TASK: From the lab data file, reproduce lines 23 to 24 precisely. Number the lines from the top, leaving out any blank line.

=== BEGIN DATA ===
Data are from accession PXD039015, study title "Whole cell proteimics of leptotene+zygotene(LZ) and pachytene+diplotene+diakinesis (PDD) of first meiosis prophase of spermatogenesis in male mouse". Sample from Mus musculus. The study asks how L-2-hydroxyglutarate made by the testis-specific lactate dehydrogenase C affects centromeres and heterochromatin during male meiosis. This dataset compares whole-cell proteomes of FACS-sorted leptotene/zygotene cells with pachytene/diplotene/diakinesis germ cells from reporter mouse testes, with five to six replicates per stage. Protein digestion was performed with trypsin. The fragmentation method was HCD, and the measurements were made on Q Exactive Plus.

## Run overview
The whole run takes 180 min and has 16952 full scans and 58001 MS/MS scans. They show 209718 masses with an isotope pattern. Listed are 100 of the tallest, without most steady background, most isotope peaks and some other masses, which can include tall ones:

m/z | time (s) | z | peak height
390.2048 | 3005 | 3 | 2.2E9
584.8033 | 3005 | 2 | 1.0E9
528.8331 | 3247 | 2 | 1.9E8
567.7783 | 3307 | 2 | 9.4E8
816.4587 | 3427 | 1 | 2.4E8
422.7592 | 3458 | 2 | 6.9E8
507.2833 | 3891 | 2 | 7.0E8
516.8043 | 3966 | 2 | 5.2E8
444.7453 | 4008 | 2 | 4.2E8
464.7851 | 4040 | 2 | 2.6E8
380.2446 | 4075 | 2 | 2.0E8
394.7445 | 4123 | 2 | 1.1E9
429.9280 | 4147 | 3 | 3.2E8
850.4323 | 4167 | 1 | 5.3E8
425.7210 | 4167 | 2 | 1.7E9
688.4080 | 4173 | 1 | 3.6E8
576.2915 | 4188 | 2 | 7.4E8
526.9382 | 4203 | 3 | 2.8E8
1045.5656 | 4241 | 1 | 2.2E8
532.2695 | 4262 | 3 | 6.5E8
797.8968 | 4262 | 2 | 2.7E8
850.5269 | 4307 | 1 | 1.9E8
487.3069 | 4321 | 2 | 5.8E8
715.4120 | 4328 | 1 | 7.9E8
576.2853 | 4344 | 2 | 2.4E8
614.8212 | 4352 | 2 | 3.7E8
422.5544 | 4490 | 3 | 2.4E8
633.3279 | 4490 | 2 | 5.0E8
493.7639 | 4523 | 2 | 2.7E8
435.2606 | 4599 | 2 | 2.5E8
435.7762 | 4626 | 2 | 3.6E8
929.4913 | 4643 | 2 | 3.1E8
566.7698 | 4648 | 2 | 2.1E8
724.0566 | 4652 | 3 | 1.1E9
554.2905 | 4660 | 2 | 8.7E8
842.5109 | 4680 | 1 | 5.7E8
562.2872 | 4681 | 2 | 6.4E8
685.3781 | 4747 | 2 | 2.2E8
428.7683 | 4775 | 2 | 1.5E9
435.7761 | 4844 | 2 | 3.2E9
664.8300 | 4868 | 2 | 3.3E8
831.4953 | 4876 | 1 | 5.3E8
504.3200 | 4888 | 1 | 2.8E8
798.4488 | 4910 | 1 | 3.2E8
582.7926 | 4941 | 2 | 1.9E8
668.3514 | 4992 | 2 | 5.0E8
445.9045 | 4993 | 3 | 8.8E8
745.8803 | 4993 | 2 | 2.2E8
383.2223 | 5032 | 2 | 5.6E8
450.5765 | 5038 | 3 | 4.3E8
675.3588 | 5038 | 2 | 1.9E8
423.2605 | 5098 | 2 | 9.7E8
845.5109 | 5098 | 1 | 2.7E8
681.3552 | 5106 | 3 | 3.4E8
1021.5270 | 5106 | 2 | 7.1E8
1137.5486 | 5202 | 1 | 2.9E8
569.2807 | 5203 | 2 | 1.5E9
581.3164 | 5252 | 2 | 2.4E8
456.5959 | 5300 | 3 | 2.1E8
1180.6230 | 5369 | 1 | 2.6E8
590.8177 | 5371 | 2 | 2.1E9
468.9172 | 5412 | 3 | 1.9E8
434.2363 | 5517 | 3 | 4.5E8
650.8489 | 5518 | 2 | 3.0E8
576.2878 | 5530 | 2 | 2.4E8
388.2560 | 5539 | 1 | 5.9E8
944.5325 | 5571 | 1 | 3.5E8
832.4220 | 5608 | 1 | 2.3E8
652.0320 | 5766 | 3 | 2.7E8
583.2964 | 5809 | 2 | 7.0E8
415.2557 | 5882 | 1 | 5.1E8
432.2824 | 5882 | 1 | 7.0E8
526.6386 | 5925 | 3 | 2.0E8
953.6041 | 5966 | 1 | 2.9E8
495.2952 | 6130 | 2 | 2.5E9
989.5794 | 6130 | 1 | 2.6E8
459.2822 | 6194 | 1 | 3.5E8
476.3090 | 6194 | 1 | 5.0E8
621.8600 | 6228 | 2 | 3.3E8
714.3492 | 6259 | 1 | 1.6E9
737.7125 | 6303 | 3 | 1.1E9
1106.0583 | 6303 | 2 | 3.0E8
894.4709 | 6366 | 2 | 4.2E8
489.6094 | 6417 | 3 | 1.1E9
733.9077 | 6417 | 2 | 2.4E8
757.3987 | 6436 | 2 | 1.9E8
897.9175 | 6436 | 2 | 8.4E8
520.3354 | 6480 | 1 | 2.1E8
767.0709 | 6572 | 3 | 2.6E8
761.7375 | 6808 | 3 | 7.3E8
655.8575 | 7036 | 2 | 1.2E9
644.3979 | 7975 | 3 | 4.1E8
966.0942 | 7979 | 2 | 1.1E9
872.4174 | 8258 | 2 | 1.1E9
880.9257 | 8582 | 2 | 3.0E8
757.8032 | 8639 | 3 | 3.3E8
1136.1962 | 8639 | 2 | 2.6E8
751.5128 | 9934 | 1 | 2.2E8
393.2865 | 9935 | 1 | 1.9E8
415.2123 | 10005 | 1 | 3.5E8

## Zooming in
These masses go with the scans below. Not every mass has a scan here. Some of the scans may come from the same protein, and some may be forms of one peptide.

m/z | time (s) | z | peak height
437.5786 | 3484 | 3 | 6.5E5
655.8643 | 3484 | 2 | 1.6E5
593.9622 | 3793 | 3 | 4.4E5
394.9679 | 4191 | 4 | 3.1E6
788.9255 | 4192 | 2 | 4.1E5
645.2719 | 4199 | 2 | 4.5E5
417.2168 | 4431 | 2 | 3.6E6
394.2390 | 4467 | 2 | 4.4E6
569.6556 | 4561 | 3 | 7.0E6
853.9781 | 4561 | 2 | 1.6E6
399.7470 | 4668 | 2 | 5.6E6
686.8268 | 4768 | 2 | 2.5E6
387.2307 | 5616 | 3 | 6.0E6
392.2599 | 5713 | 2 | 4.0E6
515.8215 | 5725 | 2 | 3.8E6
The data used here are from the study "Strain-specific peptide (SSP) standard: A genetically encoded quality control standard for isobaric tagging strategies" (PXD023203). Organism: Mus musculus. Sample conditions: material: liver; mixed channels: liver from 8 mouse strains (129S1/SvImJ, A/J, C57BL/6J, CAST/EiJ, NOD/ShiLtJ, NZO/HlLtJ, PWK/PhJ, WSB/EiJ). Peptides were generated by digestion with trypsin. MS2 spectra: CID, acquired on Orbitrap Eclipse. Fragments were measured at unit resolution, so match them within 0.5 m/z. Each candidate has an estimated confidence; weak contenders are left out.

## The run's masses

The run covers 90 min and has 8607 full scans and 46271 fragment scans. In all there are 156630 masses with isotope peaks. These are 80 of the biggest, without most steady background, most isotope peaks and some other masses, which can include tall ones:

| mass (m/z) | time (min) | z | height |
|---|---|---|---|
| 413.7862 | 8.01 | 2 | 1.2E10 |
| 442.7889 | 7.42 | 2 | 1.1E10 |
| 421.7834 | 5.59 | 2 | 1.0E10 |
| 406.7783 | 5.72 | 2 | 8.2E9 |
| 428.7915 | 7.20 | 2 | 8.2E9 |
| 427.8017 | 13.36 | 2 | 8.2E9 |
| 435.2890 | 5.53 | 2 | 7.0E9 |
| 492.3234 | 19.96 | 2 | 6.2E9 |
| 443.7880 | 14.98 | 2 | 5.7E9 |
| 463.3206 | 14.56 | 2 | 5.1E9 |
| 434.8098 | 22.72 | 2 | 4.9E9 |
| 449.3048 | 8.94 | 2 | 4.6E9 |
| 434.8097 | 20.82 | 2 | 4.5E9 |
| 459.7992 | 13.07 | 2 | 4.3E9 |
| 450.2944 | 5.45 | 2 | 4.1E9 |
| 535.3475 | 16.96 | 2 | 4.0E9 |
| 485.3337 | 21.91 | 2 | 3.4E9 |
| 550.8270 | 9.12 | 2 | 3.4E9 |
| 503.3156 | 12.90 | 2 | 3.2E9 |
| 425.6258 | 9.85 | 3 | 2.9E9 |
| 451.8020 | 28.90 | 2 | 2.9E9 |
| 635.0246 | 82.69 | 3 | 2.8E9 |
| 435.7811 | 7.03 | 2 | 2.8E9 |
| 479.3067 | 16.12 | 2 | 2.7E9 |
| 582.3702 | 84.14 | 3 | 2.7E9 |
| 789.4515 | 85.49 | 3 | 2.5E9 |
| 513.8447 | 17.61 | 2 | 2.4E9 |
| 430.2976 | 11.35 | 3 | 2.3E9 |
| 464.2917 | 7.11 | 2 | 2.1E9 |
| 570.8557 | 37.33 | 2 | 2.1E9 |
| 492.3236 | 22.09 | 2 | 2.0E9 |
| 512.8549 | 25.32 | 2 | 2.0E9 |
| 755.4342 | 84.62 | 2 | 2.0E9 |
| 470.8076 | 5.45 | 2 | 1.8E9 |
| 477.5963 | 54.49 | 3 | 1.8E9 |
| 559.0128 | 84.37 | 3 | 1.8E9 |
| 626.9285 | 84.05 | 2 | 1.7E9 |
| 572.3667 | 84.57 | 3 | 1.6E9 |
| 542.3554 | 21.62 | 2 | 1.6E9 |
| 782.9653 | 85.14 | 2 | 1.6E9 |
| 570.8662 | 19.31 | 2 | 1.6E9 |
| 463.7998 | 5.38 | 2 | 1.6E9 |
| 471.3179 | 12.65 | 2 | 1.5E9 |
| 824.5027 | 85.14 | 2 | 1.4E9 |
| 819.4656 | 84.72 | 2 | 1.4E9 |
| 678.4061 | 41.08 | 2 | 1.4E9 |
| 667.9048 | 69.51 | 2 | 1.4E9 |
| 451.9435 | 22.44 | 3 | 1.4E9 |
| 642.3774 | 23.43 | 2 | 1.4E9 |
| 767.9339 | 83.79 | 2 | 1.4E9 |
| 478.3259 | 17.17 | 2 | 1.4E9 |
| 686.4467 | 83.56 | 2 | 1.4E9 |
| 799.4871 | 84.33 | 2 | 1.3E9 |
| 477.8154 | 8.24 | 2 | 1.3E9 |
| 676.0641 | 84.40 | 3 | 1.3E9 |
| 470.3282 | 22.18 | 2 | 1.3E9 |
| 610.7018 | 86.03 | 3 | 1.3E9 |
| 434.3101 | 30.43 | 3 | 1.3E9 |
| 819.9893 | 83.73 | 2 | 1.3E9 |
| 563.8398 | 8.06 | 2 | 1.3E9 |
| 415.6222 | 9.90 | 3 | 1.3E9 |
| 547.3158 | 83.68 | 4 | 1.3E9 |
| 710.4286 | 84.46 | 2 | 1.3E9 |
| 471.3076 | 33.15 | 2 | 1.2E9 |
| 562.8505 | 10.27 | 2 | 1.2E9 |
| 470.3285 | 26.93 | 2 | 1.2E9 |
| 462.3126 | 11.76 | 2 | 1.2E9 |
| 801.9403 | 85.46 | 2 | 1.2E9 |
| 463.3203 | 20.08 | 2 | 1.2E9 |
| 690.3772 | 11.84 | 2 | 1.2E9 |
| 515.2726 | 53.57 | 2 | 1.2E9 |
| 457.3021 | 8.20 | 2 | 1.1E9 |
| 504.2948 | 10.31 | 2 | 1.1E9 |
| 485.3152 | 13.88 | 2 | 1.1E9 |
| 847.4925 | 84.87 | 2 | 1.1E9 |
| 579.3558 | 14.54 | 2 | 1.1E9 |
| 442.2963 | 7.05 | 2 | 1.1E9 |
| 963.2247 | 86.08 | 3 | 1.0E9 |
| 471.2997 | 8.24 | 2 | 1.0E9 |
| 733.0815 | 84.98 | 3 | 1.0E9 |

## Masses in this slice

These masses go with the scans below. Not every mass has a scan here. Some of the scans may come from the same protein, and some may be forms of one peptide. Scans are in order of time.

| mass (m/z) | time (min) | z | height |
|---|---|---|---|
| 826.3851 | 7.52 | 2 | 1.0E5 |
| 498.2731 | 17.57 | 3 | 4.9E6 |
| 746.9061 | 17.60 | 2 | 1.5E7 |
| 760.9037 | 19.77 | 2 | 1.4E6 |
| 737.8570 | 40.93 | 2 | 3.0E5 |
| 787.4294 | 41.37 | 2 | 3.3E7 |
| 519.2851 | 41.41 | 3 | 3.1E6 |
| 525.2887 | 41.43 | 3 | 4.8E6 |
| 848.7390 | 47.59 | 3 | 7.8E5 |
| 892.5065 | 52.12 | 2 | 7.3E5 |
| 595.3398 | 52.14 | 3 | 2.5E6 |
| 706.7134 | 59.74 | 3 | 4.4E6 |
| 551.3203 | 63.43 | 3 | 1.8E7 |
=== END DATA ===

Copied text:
1045.5656 | 4241 | 1 | 2.2E8
532.2695 | 4262 | 3 | 6.5E8